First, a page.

As per the community’s views the following reflect the importance of biodiversity conservation:

i) Availability of water throughout the season, for kitchen garden, terrace development, minor irrigation and drinking water.

ii) Availability of wild vegetables and other NTFP for self-consumption and sale.

iii) Availability of firewood in time of need and requirement.

iv) A healthy environment and improvement in local climatic condition around the village area due to increased forest cover.

v) Increased income from kitchen garden and terrace development.

vi) Less dependence on jhum, thus making time available for additional off-farm activities such as piggery, petty business, and so on.

vii) Elimination of hajira (daily wage labour) outside the village, particularly for women.

viii) Gains in human, social, physical and natural assets of the individuals and the community as a whole.

The government sponsored Joint Forest Management (JFM) has been introduced by the FD in the village due to the regenerated community reserved forest. There is a promise for higher investment under JFM for forest protection and management, and also for non-forest/non-land based livelihood activities. The community is however still not too clear in what way they would benefit by being part of the JFM. Their tribe members from other villages are noticing their progress and are also very keen to replicate their success story, which the village community is sharing with pride and conviction. Within the village the NaRMG and VC members are deliberating on whether or not to increase areas under conservation and what benefit that might bring to them both economically and ecologically.

The greatest constraint is that the people are generally economically weak, but their need for cash income is growing due to increasing expenditure for education, health care and general household expenses. Many households are looking at the current conservation effort as the possible source of economic returns. However, this may not be achieved as much as expected due to various other constraints such as absence of working scheme for harvesting of timber, among others.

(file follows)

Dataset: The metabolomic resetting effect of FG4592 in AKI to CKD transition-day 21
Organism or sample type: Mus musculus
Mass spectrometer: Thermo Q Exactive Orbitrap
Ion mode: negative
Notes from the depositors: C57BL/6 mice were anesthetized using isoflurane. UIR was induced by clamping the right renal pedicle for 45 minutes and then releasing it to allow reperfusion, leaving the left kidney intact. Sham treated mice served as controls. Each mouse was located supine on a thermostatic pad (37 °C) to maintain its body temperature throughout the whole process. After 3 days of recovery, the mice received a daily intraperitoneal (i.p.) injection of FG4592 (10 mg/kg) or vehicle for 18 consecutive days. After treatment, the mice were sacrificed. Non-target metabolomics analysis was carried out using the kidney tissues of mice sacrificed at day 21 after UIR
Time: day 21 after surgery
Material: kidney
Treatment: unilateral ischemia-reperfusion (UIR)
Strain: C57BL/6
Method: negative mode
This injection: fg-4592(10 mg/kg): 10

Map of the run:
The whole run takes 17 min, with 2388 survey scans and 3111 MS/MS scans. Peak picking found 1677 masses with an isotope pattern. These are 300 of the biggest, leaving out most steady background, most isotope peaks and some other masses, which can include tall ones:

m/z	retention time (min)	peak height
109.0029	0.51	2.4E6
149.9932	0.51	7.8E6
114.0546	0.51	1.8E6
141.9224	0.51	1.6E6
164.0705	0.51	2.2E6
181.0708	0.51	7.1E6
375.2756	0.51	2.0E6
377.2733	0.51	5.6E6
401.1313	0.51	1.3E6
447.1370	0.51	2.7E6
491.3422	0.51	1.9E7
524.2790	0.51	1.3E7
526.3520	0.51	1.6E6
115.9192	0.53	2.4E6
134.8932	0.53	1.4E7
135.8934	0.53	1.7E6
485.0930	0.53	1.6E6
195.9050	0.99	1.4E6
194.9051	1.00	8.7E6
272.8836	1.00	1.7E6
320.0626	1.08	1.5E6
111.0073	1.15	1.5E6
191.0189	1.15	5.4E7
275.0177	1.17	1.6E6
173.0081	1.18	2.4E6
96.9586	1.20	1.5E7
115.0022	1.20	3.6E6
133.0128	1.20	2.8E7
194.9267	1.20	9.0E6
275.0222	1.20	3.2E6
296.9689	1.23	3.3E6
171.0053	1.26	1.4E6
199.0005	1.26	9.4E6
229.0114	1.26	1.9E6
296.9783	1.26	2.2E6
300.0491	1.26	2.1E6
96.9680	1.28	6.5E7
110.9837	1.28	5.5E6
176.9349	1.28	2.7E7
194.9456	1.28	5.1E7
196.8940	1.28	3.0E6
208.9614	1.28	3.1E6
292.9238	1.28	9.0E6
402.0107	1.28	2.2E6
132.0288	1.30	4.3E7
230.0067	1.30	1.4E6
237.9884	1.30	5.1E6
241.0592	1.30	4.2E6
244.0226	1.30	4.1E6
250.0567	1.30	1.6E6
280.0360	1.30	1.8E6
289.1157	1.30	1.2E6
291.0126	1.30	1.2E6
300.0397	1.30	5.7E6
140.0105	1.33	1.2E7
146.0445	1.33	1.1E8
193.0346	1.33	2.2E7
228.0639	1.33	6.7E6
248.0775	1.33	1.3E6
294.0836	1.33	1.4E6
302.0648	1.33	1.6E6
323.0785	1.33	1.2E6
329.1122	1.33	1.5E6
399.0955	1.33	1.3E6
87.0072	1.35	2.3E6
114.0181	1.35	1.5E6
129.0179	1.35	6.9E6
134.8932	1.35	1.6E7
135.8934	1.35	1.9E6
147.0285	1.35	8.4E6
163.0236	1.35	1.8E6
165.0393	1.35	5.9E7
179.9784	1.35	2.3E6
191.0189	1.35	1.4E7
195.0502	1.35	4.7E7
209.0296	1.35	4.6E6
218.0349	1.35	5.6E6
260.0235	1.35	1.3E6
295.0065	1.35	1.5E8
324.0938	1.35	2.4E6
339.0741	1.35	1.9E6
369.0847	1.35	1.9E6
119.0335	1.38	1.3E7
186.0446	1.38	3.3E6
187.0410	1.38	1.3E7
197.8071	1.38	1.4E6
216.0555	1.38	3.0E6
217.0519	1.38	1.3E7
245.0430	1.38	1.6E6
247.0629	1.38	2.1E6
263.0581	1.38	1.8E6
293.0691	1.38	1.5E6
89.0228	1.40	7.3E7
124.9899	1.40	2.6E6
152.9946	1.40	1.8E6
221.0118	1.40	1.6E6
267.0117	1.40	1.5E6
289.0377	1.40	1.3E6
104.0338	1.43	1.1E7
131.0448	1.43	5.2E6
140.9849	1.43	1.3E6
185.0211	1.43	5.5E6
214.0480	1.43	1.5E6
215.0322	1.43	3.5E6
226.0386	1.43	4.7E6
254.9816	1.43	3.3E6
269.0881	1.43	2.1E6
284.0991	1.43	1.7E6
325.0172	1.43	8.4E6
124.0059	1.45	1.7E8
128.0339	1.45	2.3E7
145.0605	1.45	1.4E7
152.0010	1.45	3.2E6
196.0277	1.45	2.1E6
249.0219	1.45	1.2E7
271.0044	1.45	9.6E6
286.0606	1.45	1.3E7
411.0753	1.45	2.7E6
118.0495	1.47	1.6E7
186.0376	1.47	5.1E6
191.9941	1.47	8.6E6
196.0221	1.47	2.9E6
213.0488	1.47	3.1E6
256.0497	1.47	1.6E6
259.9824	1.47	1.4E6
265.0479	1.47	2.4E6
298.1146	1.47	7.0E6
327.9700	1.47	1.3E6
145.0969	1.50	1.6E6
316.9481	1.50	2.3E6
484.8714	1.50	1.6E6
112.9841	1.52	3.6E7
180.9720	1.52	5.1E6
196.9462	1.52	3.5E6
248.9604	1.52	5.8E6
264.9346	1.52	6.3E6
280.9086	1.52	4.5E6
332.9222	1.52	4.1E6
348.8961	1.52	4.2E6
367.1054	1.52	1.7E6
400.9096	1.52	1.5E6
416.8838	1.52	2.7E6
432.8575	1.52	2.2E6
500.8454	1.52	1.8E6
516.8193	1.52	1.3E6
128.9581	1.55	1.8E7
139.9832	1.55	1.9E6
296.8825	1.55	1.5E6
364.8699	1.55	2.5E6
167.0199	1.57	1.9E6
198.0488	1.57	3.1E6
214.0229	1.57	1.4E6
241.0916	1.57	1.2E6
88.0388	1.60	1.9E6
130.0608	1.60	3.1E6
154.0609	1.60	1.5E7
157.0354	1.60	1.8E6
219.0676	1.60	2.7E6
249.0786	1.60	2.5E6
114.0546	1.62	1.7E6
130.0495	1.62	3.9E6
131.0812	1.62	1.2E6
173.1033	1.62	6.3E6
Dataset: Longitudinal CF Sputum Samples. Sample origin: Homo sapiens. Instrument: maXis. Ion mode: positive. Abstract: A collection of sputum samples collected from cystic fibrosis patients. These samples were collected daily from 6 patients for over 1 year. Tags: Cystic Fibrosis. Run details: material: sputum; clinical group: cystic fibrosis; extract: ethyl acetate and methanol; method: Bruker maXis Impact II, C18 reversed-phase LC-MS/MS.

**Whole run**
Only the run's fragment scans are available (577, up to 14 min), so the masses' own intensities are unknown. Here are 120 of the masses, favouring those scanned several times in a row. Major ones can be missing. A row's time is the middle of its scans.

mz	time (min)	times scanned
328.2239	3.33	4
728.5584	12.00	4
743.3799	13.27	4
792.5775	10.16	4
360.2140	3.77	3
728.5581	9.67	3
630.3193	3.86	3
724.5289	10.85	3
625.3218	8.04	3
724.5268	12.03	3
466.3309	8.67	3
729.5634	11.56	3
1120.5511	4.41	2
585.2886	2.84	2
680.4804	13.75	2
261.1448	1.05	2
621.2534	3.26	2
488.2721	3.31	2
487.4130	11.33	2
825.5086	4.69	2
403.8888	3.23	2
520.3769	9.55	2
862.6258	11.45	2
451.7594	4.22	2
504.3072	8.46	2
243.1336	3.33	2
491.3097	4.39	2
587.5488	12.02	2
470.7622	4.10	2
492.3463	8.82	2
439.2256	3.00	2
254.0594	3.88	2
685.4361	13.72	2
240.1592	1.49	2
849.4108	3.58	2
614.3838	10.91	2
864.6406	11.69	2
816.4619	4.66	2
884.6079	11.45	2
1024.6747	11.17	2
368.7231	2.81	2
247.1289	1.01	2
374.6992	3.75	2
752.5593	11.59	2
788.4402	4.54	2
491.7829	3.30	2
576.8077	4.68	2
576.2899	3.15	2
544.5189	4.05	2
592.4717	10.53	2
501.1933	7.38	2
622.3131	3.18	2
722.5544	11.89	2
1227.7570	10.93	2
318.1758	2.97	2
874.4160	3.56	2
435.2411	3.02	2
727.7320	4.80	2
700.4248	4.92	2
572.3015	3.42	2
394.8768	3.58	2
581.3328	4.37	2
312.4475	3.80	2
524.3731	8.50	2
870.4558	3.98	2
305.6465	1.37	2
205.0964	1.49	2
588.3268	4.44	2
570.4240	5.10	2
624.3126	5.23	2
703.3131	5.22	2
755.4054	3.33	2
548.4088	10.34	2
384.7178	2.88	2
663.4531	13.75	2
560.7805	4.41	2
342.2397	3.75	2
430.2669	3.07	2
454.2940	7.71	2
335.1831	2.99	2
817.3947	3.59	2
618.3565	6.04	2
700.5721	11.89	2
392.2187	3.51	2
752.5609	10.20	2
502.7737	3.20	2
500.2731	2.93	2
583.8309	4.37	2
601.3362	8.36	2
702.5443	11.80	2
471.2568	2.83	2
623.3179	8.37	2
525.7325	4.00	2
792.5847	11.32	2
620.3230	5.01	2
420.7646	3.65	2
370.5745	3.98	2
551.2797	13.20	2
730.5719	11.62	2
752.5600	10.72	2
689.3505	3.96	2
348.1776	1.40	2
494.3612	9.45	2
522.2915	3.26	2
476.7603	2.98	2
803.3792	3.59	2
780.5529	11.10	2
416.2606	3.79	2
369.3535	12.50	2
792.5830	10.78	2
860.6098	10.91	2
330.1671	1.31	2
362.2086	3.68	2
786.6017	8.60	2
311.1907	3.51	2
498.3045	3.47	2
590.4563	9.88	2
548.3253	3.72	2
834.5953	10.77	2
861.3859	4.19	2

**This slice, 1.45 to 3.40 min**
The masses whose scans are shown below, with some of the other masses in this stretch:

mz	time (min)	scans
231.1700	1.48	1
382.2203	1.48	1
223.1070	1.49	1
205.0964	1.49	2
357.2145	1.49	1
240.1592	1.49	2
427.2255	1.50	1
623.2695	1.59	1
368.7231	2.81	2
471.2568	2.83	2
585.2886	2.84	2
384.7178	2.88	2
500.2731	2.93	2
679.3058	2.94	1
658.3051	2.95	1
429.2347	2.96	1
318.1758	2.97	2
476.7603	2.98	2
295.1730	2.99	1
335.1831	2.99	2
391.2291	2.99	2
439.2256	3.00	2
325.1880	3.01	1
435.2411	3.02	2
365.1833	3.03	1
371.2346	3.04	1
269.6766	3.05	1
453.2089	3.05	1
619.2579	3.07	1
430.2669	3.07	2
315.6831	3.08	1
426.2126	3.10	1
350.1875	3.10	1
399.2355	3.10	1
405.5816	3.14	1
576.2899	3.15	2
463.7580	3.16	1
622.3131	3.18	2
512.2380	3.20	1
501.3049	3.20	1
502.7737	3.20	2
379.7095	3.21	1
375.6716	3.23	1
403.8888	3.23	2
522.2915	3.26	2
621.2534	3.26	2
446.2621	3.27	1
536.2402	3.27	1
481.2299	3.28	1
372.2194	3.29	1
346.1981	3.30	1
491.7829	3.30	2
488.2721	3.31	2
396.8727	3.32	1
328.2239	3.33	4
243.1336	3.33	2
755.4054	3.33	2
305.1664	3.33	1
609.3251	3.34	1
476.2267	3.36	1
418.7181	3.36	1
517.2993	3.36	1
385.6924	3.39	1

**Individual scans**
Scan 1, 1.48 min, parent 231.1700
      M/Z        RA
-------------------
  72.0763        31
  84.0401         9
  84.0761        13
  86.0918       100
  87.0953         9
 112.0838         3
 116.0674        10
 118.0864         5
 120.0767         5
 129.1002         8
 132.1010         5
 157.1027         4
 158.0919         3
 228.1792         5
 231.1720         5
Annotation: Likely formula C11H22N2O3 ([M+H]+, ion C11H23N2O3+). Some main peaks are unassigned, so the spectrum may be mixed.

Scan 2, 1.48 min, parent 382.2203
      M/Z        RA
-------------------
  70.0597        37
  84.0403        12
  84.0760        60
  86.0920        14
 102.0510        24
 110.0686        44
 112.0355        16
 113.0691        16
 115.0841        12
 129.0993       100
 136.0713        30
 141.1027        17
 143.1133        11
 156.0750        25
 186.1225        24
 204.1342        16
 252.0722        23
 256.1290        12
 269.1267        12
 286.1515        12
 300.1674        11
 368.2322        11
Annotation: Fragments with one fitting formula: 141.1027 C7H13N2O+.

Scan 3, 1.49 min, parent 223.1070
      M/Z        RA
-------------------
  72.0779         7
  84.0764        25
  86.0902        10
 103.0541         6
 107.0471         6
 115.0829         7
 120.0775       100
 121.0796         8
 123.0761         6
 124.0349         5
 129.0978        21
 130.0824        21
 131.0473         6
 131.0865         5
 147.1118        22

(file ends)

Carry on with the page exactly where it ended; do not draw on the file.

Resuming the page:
The community has revived village reserved forest with the assistance of NERCORMP-IFAD project. They are now also deriving benefits from such conservation efforts. However, efforts need to be strengthened in certain areas which include:

• Linkages with the FD and other concerned government departments.

• Policy sustainability i.e. the efforts of the community to promote conservation through appropriate incentives and recognition by the government.

• Institutional sustainability, i.e. the continuity of the NaRMG and strengthening of the VC particularly in governance and financial matters.

• Financial sustainability.

• Technological sustainability.

The biodiversity assessment of the area is yet to be done. The village reserved forest has many varieties of plant and wild animals. Some of the important animals seen in the forest and vicinity are wild boar, deer, monkeys, fox, squirrels, wild fowl and bear, among others. 

  This case study has been contributed by Dr. Vincent Darlong of North Eastern Region Community Resource Management Project for Upland Areas, Mary Hmar of North Cachar Hills Community Resource Management Society, and Tutumoni Lyngdoh of North Eastern Region Community Resource Management Project for Upland Areas in June 2007.

Vincent Darlong
North Eastern Region Community Resource Management Project for Upland Areas [NERCORMPIFAD],

“Sympli Building”,
Dhankheti,
Shillong 793 001,
Meghalaya
Ph: 0364-2503531, 2500495
Email: [email protected]

Mary Hmar
North Cachar Hills Community Resource Management Society [NERCORMP-IFAD],
P.O. Haflong,
N.C. Hills,
Assam.
Ph: 03673-236937
Email: [email protected]

Tutumoni Lyngdoh
North Eastern Region Community Resource Management Project for Upland Areas [NERCORMPIFAD],

“Sympli Building”,
Dhankheti,
Shillong 793 001,
Meghalaya
Ph: 0364-2503531, 2500495

1 North Eastern Region Community Resource Management Project for Upland Areas (NERCORMP) is a Joint Project of International Fund for Agriculture (IFAD) and the Government of India, Ministry of Development of North Eastern Region, North East Council, Shillong, Meghalaya. For more details on the programme, see www.necorps.org.

This case study was part of the Directory on Community Conserved Areas (2009), published by Kalpavriksh. The directory can be downloaded here.